The statement outlines recent and planned road and rail spending totalling some US$935bn (£607bn).
In 2015 alone, the country is expected to spend US$47bn (£30bn) on 400km of urban railways.
Government plans say that total operational mileage of the country’s railways will exceed 120,000km by 2020. By the end of 2014, the length was more than 112,000km, including 16,000km of high-speed railways - more than 60% of the world’s total. The cost is expected to exceed US$550bn (£357bn) during the country's 12th five-year plan period, which is drawing to a close.
During the period, China is to complete 4.5 million kilometres of roads and a national expressway network consisting of seven radial lines, nine longitudinal lines and 18 transverse lines, totalling 108,000 km and covering almost all cities with a population of more than 200,000.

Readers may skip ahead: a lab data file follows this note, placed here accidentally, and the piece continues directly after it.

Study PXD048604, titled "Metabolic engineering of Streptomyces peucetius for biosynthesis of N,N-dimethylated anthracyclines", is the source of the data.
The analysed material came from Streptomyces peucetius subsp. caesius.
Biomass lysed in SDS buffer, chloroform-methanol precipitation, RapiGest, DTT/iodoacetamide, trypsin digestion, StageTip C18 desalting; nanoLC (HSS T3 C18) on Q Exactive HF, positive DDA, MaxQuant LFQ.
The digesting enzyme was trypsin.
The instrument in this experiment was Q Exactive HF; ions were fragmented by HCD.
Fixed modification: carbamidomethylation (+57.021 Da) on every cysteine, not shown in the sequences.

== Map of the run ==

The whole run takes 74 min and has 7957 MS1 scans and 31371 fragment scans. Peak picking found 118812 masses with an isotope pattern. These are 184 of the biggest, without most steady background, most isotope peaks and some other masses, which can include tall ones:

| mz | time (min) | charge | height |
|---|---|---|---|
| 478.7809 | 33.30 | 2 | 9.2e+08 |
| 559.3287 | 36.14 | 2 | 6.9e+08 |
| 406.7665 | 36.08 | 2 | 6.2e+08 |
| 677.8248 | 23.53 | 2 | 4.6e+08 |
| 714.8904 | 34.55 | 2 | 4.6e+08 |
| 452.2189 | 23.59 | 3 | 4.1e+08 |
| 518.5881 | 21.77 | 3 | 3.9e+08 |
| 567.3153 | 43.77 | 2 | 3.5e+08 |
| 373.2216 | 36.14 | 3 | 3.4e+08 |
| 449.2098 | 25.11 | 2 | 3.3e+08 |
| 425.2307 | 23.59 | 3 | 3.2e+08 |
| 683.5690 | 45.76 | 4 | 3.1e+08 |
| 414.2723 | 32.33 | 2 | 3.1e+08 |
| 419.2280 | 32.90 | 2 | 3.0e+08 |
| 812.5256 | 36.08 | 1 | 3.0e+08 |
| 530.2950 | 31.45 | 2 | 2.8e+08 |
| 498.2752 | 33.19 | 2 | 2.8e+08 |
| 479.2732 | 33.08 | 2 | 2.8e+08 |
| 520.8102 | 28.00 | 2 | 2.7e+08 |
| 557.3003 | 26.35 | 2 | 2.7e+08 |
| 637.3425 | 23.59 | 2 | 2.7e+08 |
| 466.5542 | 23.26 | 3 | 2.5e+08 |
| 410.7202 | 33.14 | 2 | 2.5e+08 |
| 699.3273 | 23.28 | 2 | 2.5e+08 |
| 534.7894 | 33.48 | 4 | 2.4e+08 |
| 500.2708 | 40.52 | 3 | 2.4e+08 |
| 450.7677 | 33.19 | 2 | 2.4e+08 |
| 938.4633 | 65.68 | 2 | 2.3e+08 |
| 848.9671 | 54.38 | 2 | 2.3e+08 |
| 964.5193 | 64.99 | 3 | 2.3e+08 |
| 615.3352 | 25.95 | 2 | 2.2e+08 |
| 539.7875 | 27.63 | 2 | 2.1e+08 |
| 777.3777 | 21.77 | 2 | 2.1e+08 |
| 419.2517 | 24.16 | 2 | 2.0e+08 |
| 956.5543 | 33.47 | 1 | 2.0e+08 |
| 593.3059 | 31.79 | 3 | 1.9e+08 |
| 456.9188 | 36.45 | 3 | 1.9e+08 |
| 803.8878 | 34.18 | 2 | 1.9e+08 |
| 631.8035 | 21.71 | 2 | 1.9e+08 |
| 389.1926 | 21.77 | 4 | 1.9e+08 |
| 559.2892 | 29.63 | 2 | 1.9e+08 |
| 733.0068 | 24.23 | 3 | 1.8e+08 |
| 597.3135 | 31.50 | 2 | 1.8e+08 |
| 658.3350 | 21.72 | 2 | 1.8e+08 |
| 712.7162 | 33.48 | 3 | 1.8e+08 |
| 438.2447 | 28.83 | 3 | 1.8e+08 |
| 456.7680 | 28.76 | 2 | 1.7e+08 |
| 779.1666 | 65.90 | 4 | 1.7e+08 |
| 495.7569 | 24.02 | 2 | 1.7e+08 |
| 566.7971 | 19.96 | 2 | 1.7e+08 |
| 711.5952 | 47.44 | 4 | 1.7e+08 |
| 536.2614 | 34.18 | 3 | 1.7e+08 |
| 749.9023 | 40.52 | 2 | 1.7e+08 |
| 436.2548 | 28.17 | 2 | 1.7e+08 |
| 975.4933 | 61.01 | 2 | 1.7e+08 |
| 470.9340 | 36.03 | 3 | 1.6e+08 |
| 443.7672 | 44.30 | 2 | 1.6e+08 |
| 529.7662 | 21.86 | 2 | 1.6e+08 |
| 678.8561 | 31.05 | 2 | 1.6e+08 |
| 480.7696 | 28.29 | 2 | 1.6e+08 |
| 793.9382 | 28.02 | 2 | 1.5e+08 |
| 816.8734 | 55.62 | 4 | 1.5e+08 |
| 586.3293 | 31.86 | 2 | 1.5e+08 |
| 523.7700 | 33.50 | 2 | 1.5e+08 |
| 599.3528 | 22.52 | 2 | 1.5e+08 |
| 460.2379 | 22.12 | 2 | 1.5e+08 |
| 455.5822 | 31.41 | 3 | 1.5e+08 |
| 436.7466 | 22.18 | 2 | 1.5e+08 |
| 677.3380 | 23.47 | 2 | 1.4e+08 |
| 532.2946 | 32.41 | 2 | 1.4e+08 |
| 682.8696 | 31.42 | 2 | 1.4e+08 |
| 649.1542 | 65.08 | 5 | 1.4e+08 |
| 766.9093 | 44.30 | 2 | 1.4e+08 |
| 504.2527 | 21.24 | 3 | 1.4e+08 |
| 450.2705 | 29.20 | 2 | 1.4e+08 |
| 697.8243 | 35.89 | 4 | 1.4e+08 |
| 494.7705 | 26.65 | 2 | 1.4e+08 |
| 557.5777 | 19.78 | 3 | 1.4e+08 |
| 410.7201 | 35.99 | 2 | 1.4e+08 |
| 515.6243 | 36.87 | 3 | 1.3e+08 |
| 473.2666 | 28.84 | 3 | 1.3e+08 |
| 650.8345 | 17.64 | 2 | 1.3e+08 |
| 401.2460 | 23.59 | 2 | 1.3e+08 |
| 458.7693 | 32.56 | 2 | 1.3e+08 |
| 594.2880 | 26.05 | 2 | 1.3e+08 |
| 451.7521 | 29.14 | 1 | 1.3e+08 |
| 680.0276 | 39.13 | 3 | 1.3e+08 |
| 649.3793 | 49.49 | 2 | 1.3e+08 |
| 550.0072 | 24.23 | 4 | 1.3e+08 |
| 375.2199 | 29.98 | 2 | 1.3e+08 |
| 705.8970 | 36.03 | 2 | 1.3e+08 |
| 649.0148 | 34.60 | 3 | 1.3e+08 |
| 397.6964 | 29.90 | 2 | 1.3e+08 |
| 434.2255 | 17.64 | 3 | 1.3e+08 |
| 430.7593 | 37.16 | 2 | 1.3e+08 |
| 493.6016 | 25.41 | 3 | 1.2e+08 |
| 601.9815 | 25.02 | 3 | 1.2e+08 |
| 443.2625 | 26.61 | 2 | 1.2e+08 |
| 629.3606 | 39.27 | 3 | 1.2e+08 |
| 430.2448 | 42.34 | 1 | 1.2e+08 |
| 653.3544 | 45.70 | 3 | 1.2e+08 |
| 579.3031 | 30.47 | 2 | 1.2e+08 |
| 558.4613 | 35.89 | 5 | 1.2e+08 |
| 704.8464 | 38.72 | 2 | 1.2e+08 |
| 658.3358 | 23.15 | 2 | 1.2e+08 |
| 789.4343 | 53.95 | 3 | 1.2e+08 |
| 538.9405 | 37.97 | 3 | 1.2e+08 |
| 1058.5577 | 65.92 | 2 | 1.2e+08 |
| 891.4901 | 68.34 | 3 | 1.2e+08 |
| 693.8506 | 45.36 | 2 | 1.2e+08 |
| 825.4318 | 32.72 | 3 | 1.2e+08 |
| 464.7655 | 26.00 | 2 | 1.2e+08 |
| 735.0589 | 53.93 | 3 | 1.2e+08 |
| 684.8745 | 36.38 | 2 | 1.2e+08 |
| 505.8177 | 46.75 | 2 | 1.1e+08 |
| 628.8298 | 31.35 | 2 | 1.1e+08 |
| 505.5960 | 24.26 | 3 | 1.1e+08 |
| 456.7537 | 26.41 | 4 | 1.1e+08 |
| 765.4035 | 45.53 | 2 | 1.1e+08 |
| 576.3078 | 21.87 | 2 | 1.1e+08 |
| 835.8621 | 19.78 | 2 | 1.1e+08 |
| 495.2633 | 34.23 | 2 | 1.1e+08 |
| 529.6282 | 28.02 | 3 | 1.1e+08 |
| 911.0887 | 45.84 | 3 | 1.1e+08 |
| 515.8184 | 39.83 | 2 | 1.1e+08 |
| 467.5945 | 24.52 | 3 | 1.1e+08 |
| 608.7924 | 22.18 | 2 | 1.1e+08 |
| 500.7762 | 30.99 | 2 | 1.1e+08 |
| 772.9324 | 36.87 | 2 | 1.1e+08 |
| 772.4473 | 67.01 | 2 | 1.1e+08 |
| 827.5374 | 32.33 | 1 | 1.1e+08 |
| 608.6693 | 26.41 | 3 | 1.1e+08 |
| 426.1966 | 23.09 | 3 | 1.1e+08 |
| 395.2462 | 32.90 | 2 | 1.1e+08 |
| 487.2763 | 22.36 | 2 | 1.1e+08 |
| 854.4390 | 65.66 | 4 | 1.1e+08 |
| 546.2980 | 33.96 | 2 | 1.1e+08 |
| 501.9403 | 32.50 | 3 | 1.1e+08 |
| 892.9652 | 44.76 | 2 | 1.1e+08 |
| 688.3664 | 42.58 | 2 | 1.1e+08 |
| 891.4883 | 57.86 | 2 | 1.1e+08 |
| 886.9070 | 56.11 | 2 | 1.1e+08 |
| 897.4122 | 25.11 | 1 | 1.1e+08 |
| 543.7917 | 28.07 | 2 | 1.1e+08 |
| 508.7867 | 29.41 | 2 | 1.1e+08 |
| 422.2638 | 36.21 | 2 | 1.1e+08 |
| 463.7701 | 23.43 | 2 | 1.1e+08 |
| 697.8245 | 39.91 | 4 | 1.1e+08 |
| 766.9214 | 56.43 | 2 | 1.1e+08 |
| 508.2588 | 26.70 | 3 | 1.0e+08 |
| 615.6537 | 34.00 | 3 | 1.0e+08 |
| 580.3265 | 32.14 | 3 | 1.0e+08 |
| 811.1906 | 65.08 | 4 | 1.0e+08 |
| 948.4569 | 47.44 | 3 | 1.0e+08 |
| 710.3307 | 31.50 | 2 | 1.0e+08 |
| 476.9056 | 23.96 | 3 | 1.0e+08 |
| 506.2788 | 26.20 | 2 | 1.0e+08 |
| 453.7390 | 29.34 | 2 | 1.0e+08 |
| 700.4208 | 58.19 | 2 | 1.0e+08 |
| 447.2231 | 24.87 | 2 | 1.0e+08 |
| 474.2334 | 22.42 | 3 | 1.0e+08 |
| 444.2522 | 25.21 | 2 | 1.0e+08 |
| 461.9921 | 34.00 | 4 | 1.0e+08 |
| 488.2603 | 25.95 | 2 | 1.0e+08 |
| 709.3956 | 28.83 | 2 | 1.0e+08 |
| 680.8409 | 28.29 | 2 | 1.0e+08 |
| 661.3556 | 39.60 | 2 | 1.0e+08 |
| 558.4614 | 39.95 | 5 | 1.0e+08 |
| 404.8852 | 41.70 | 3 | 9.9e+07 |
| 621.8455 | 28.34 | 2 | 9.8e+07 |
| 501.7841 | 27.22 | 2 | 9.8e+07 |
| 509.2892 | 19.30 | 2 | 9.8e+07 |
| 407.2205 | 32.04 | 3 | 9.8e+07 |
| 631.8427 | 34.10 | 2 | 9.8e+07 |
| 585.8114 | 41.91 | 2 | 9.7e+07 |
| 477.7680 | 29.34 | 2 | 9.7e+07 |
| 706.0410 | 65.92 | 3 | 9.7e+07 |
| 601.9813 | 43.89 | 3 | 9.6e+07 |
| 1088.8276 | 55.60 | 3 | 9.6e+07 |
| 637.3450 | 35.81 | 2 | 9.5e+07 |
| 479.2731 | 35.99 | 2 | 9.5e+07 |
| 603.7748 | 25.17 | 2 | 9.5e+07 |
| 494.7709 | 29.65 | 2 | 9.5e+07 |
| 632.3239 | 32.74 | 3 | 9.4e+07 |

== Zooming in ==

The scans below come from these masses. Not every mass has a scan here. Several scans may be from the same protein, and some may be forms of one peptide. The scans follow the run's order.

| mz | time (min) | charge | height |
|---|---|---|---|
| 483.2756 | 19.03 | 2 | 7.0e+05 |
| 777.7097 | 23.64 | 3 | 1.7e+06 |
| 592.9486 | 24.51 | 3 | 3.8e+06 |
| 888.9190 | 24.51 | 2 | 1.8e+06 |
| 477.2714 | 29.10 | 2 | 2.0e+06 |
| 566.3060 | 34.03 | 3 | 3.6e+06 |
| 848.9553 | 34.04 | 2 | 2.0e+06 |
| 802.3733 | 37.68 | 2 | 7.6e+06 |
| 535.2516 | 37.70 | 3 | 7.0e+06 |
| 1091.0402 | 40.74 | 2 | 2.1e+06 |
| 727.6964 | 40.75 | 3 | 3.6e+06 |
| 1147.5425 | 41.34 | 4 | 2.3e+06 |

By the end of 2014, total mileage reached 4.46 million kilometres, including 111,900 of expressways. The accessible mileage of village roads will reach 3.95 million kilometres by the end of this year, with more than 1 million kilometres built or renovated during the period. The government puts the cost of village road construction at US$204.5bn (£133bn) during the period.
By the end of 2014, 101 urban rail lines had been completed and run in 22 cities, with a total mileage of 3,155km. In 2011-2014, the country spent US$135bn (£88bn) on urban rail, with a total length of 1,600km.